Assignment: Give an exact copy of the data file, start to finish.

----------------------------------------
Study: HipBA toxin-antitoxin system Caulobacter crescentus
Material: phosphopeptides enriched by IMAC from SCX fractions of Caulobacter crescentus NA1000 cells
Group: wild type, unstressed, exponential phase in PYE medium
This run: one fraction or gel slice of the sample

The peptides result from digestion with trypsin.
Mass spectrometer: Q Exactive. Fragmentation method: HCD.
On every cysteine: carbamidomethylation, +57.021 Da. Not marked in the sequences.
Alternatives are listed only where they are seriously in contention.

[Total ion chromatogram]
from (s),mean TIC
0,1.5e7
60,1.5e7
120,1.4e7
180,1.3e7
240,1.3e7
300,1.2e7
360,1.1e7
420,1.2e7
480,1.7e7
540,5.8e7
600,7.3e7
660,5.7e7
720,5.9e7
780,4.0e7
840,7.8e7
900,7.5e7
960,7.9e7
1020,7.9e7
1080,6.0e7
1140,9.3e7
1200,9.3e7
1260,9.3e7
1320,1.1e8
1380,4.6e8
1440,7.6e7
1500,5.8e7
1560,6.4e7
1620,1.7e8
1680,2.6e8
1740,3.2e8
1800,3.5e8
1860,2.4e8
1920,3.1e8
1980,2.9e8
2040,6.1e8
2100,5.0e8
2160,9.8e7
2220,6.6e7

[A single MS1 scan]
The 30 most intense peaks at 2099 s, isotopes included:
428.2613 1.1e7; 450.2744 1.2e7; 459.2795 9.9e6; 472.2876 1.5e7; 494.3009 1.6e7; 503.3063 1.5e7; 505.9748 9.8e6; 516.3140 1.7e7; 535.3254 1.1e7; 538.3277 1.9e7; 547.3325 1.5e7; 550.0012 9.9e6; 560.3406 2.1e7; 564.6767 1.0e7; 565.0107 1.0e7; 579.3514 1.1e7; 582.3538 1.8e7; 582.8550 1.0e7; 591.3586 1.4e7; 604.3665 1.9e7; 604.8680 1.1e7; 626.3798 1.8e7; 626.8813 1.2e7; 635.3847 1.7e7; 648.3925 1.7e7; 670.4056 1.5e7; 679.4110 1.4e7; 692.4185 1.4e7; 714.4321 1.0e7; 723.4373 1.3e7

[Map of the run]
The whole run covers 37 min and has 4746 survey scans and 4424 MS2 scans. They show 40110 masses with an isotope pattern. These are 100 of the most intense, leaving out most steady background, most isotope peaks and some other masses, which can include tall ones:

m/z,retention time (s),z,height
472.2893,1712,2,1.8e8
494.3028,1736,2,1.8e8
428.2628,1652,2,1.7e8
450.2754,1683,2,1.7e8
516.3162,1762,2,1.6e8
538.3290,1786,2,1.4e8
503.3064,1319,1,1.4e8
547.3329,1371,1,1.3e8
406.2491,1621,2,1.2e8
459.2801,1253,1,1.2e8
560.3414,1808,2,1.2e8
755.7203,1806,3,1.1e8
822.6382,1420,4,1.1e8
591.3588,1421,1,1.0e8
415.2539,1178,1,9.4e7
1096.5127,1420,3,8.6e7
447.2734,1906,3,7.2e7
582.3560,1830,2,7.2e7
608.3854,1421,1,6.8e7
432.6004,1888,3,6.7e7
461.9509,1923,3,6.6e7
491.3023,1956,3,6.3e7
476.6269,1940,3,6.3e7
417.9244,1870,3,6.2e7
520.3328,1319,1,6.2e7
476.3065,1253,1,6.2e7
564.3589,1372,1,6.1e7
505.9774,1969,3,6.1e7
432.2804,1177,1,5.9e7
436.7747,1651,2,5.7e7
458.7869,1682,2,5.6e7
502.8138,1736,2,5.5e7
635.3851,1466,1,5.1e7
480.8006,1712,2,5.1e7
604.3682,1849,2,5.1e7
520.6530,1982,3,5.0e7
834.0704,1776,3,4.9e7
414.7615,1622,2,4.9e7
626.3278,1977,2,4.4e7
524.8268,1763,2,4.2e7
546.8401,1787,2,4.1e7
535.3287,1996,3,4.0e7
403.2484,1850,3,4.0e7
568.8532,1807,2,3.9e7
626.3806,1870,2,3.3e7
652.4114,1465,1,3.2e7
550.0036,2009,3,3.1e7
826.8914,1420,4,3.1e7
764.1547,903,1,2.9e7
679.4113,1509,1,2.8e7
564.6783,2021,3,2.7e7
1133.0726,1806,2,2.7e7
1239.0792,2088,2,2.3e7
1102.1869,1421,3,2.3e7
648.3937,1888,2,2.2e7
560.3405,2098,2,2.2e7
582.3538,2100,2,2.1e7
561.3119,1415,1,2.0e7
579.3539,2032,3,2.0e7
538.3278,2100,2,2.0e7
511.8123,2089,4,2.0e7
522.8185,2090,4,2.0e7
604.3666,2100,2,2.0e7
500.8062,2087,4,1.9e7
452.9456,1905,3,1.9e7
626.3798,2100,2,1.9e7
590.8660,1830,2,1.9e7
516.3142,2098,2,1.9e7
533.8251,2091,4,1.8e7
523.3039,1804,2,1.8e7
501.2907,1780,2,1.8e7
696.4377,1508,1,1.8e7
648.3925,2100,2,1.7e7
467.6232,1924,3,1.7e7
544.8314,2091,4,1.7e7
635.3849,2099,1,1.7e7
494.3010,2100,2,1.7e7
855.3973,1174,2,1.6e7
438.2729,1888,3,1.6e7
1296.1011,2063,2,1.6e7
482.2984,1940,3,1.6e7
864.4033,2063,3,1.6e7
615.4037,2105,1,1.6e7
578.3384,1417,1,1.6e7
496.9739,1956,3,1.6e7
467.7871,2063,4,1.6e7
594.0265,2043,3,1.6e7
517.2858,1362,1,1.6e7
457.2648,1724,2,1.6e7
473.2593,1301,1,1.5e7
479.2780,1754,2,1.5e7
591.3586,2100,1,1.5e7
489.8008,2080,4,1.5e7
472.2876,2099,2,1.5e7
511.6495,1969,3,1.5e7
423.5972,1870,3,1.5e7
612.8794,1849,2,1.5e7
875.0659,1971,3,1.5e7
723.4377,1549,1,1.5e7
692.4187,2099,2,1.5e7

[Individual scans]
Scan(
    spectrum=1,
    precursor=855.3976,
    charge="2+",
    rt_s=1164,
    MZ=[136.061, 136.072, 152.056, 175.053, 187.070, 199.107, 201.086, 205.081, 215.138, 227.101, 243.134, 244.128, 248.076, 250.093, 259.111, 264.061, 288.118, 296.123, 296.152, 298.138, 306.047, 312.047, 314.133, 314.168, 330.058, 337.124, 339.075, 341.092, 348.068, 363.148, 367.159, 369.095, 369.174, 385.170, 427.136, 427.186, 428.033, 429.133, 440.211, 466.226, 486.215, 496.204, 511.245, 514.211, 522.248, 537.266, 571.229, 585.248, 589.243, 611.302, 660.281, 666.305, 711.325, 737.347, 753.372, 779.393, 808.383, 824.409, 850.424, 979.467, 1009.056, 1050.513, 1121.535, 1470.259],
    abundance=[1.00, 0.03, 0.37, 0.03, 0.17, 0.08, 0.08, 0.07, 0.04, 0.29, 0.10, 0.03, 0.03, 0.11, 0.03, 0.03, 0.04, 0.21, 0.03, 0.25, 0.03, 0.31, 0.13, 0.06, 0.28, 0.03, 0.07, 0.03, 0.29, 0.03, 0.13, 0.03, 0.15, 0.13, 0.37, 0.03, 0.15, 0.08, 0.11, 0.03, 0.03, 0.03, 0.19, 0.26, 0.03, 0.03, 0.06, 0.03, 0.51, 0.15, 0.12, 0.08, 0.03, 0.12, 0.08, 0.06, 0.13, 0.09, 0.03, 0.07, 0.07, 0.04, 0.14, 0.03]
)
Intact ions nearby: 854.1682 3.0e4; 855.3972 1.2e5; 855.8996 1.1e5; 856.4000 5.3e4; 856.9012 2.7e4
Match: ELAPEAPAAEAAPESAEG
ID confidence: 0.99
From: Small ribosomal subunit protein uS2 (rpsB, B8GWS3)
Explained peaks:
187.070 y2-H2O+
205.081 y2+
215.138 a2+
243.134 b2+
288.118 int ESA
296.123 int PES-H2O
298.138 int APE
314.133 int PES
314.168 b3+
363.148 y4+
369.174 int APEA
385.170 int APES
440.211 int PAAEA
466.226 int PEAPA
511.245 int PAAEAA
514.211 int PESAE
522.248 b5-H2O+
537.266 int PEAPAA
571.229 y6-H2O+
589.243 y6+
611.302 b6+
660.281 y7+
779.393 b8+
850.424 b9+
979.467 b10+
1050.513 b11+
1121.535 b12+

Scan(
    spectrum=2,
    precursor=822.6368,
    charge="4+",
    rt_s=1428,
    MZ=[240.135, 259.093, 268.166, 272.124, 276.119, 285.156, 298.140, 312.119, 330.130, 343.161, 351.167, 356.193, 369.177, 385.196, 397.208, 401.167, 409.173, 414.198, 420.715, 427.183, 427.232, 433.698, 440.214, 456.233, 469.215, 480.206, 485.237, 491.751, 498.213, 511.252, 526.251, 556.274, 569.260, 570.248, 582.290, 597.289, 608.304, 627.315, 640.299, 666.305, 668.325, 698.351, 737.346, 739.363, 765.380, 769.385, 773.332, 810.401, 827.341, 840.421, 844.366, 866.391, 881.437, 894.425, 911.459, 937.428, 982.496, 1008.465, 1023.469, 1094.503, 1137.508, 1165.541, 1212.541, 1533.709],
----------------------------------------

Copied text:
Study: HipBA toxin-antitoxin system Caulobacter crescentus
Material: phosphopeptides enriched by IMAC from SCX fractions of Caulobacter crescentus NA1000 cells
Group: wild type, unstressed, exponential phase in PYE medium
This run: one fraction or gel slice of the sample

The peptides result from digestion with trypsin.
Mass spectrometer: Q Exactive. Fragmentation method: HCD.
On every cysteine: carbamidomethylation, +57.021 Da. Not marked in the sequences.
Alternatives are listed only where they are seriously in contention.

[Total ion chromatogram]
from (s),mean TIC
0,1.5e7
60,1.5e7
120,1.4e7
180,1.3e7
240,1.3e7
300,1.2e7
360,1.1e7
420,1.2e7
480,1.7e7
540,5.8e7
600,7.3e7
660,5.7e7
720,5.9e7
780,4.0e7
840,7.8e7
900,7.5e7
960,7.9e7
1020,7.9e7
1080,6.0e7
1140,9.3e7
1200,9.3e7
1260,9.3e7
1320,1.1e8
1380,4.6e8
1440,7.6e7
1500,5.8e7
1560,6.4e7
1620,1.7e8
1680,2.6e8
1740,3.2e8
1800,3.5e8
1860,2.4e8
1920,3.1e8
1980,2.9e8
2040,6.1e8
2100,5.0e8
2160,9.8e7
2220,6.6e7

[A single MS1 scan]
The 30 most intense peaks at 2099 s, isotopes included:
428.2613 1.1e7; 450.2744 1.2e7; 459.2795 9.9e6; 472.2876 1.5e7; 494.3009 1.6e7; 503.3063 1.5e7; 505.9748 9.8e6; 516.3140 1.7e7; 535.3254 1.1e7; 538.3277 1.9e7; 547.3325 1.5e7; 550.0012 9.9e6; 560.3406 2.1e7; 564.6767 1.0e7; 565.0107 1.0e7; 579.3514 1.1e7; 582.3538 1.8e7; 582.8550 1.0e7; 591.3586 1.4e7; 604.3665 1.9e7; 604.8680 1.1e7; 626.3798 1.8e7; 626.8813 1.2e7; 635.3847 1.7e7; 648.3925 1.7e7; 670.4056 1.5e7; 679.4110 1.4e7; 692.4185 1.4e7; 714.4321 1.0e7; 723.4373 1.3e7

[Map of the run]
The whole run covers 37 min and has 4746 survey scans and 4424 MS2 scans. They show 40110 masses with an isotope pattern. These are 100 of the most intense, leaving out most steady background, most isotope peaks and some other masses, which can include tall ones:

m/z,retention time (s),z,height
472.2893,1712,2,1.8e8
494.3028,1736,2,1.8e8
428.2628,1652,2,1.7e8
450.2754,1683,2,1.7e8
516.3162,1762,2,1.6e8
538.3290,1786,2,1.4e8
503.3064,1319,1,1.4e8
547.3329,1371,1,1.3e8
406.2491,1621,2,1.2e8
459.2801,1253,1,1.2e8
560.3414,1808,2,1.2e8
755.7203,1806,3,1.1e8
822.6382,1420,4,1.1e8
591.3588,1421,1,1.0e8
415.2539,1178,1,9.4e7
1096.5127,1420,3,8.6e7
447.2734,1906,3,7.2e7
582.3560,1830,2,7.2e7
608.3854,1421,1,6.8e7
432.6004,1888,3,6.7e7
461.9509,1923,3,6.6e7
491.3023,1956,3,6.3e7
476.6269,1940,3,6.3e7
417.9244,1870,3,6.2e7
520.3328,1319,1,6.2e7
476.3065,1253,1,6.2e7
564.3589,1372,1,6.1e7
505.9774,1969,3,6.1e7
432.2804,1177,1,5.9e7
436.7747,1651,2,5.7e7
458.7869,1682,2,5.6e7
502.8138,1736,2,5.5e7
635.3851,1466,1,5.1e7
480.8006,1712,2,5.1e7
604.3682,1849,2,5.1e7
520.6530,1982,3,5.0e7
834.0704,1776,3,4.9e7
414.7615,1622,2,4.9e7
626.3278,1977,2,4.4e7
524.8268,1763,2,4.2e7
546.8401,1787,2,4.1e7
535.3287,1996,3,4.0e7
403.2484,1850,3,4.0e7
568.8532,1807,2,3.9e7
626.3806,1870,2,3.3e7
652.4114,1465,1,3.2e7
550.0036,2009,3,3.1e7
826.8914,1420,4,3.1e7
764.1547,903,1,2.9e7
679.4113,1509,1,2.8e7
564.6783,2021,3,2.7e7
1133.0726,1806,2,2.7e7
1239.0792,2088,2,2.3e7
1102.1869,1421,3,2.3e7
648.3937,1888,2,2.2e7
560.3405,2098,2,2.2e7
582.3538,2100,2,2.1e7
561.3119,1415,1,2.0e7
579.3539,2032,3,2.0e7
538.3278,2100,2,2.0e7
511.8123,2089,4,2.0e7
522.8185,2090,4,2.0e7
604.3666,2100,2,2.0e7
500.8062,2087,4,1.9e7
452.9456,1905,3,1.9e7
626.3798,2100,2,1.9e7
590.8660,1830,2,1.9e7
516.3142,2098,2,1.9e7
533.8251,2091,4,1.8e7
523.3039,1804,2,1.8e7
501.2907,1780,2,1.8e7
696.4377,1508,1,1.8e7
648.3925,2100,2,1.7e7
467.6232,1924,3,1.7e7
544.8314,2091,4,1.7e7
635.3849,2099,1,1.7e7
494.3010,2100,2,1.7e7
855.3973,1174,2,1.6e7
438.2729,1888,3,1.6e7
1296.1011,2063,2,1.6e7
482.2984,1940,3,1.6e7
864.4033,2063,3,1.6e7
615.4037,2105,1,1.6e7
578.3384,1417,1,1.6e7
496.9739,1956,3,1.6e7
467.7871,2063,4,1.6e7
594.0265,2043,3,1.6e7
517.2858,1362,1,1.6e7
457.2648,1724,2,1.6e7
473.2593,1301,1,1.5e7
479.2780,1754,2,1.5e7
591.3586,2100,1,1.5e7
489.8008,2080,4,1.5e7
472.2876,2099,2,1.5e7
511.6495,1969,3,1.5e7
423.5972,1870,3,1.5e7
612.8794,1849,2,1.5e7
875.0659,1971,3,1.5e7
723.4377,1549,1,1.5e7
692.4187,2099,2,1.5e7

[Individual scans]
Scan(
    spectrum=1,
    precursor=855.3976,
    charge="2+",
    rt_s=1164,
    MZ=[136.061, 136.072, 152.056, 175.053, 187.070, 199.107, 201.086, 205.081, 215.138, 227.101, 243.134, 244.128, 248.076, 250.093, 259.111, 264.061, 288.118, 296.123, 296.152, 298.138, 306.047, 312.047, 314.133, 314.168, 330.058, 337.124, 339.075, 341.092, 348.068, 363.148, 367.159, 369.095, 369.174, 385.170, 427.136, 427.186, 428.033, 429.133, 440.211, 466.226, 486.215, 496.204, 511.245, 514.211, 522.248, 537.266, 571.229, 585.248, 589.243, 611.302, 660.281, 666.305, 711.325, 737.347, 753.372, 779.393, 808.383, 824.409, 850.424, 979.467, 1009.056, 1050.513, 1121.535, 1470.259],
    abundance=[1.00, 0.03, 0.37, 0.03, 0.17, 0.08, 0.08, 0.07, 0.04, 0.29, 0.10, 0.03, 0.03, 0.11, 0.03, 0.03, 0.04, 0.21, 0.03, 0.25, 0.03, 0.31, 0.13, 0.06, 0.28, 0.03, 0.07, 0.03, 0.29, 0.03, 0.13, 0.03, 0.15, 0.13, 0.37, 0.03, 0.15, 0.08, 0.11, 0.03, 0.03, 0.03, 0.19, 0.26, 0.03, 0.03, 0.06, 0.03, 0.51, 0.15, 0.12, 0.08, 0.03, 0.12, 0.08, 0.06, 0.13, 0.09, 0.03, 0.07, 0.07, 0.04, 0.14, 0.03]
)
Intact ions nearby: 854.1682 3.0e4; 855.3972 1.2e5; 855.8996 1.1e5; 856.4000 5.3e4; 856.9012 2.7e4
Match: ELAPEAPAAEAAPESAEG
ID confidence: 0.99
From: Small ribosomal subunit protein uS2 (rpsB, B8GWS3)
Explained peaks:
187.070 y2-H2O+
205.081 y2+
215.138 a2+
243.134 b2+
288.118 int ESA
296.123 int PES-H2O
298.138 int APE
314.133 int PES
314.168 b3+
363.148 y4+
369.174 int APEA
385.170 int APES
440.211 int PAAEA
466.226 int PEAPA
511.245 int PAAEAA
514.211 int PESAE
522.248 b5-H2O+
537.266 int PEAPAA
571.229 y6-H2O+
589.243 y6+
611.302 b6+
660.281 y7+
779.393 b8+
850.424 b9+
979.467 b10+
1050.513 b11+
1121.535 b12+

Scan(
    spectrum=2,
    precursor=822.6368,
    charge="4+",
    rt_s=1428,
    MZ=[240.135, 259.093, 268.166, 272.124, 276.119, 285.156, 298.140, 312.119, 330.130, 343.161, 351.167, 356.193, 369.177, 385.196, 397.208, 401.167, 409.173, 414.198, 420.715, 427.183, 427.232, 433.698, 440.214, 456.233, 469.215, 480.206, 485.237, 491.751, 498.213, 511.252, 526.251, 556.274, 569.260, 570.248, 582.290, 597.289, 608.304, 627.315, 640.299, 666.305, 668.325, 698.351, 737.346, 739.363, 765.380, 769.385, 773.332, 810.401, 827.341, 840.421, 844.366, 866.391, 881.437, 894.425, 911.459, 937.428, 982.496, 1008.465, 1023.469, 1094.503, 1137.508, 1165.541, 1212.541, 1533.709],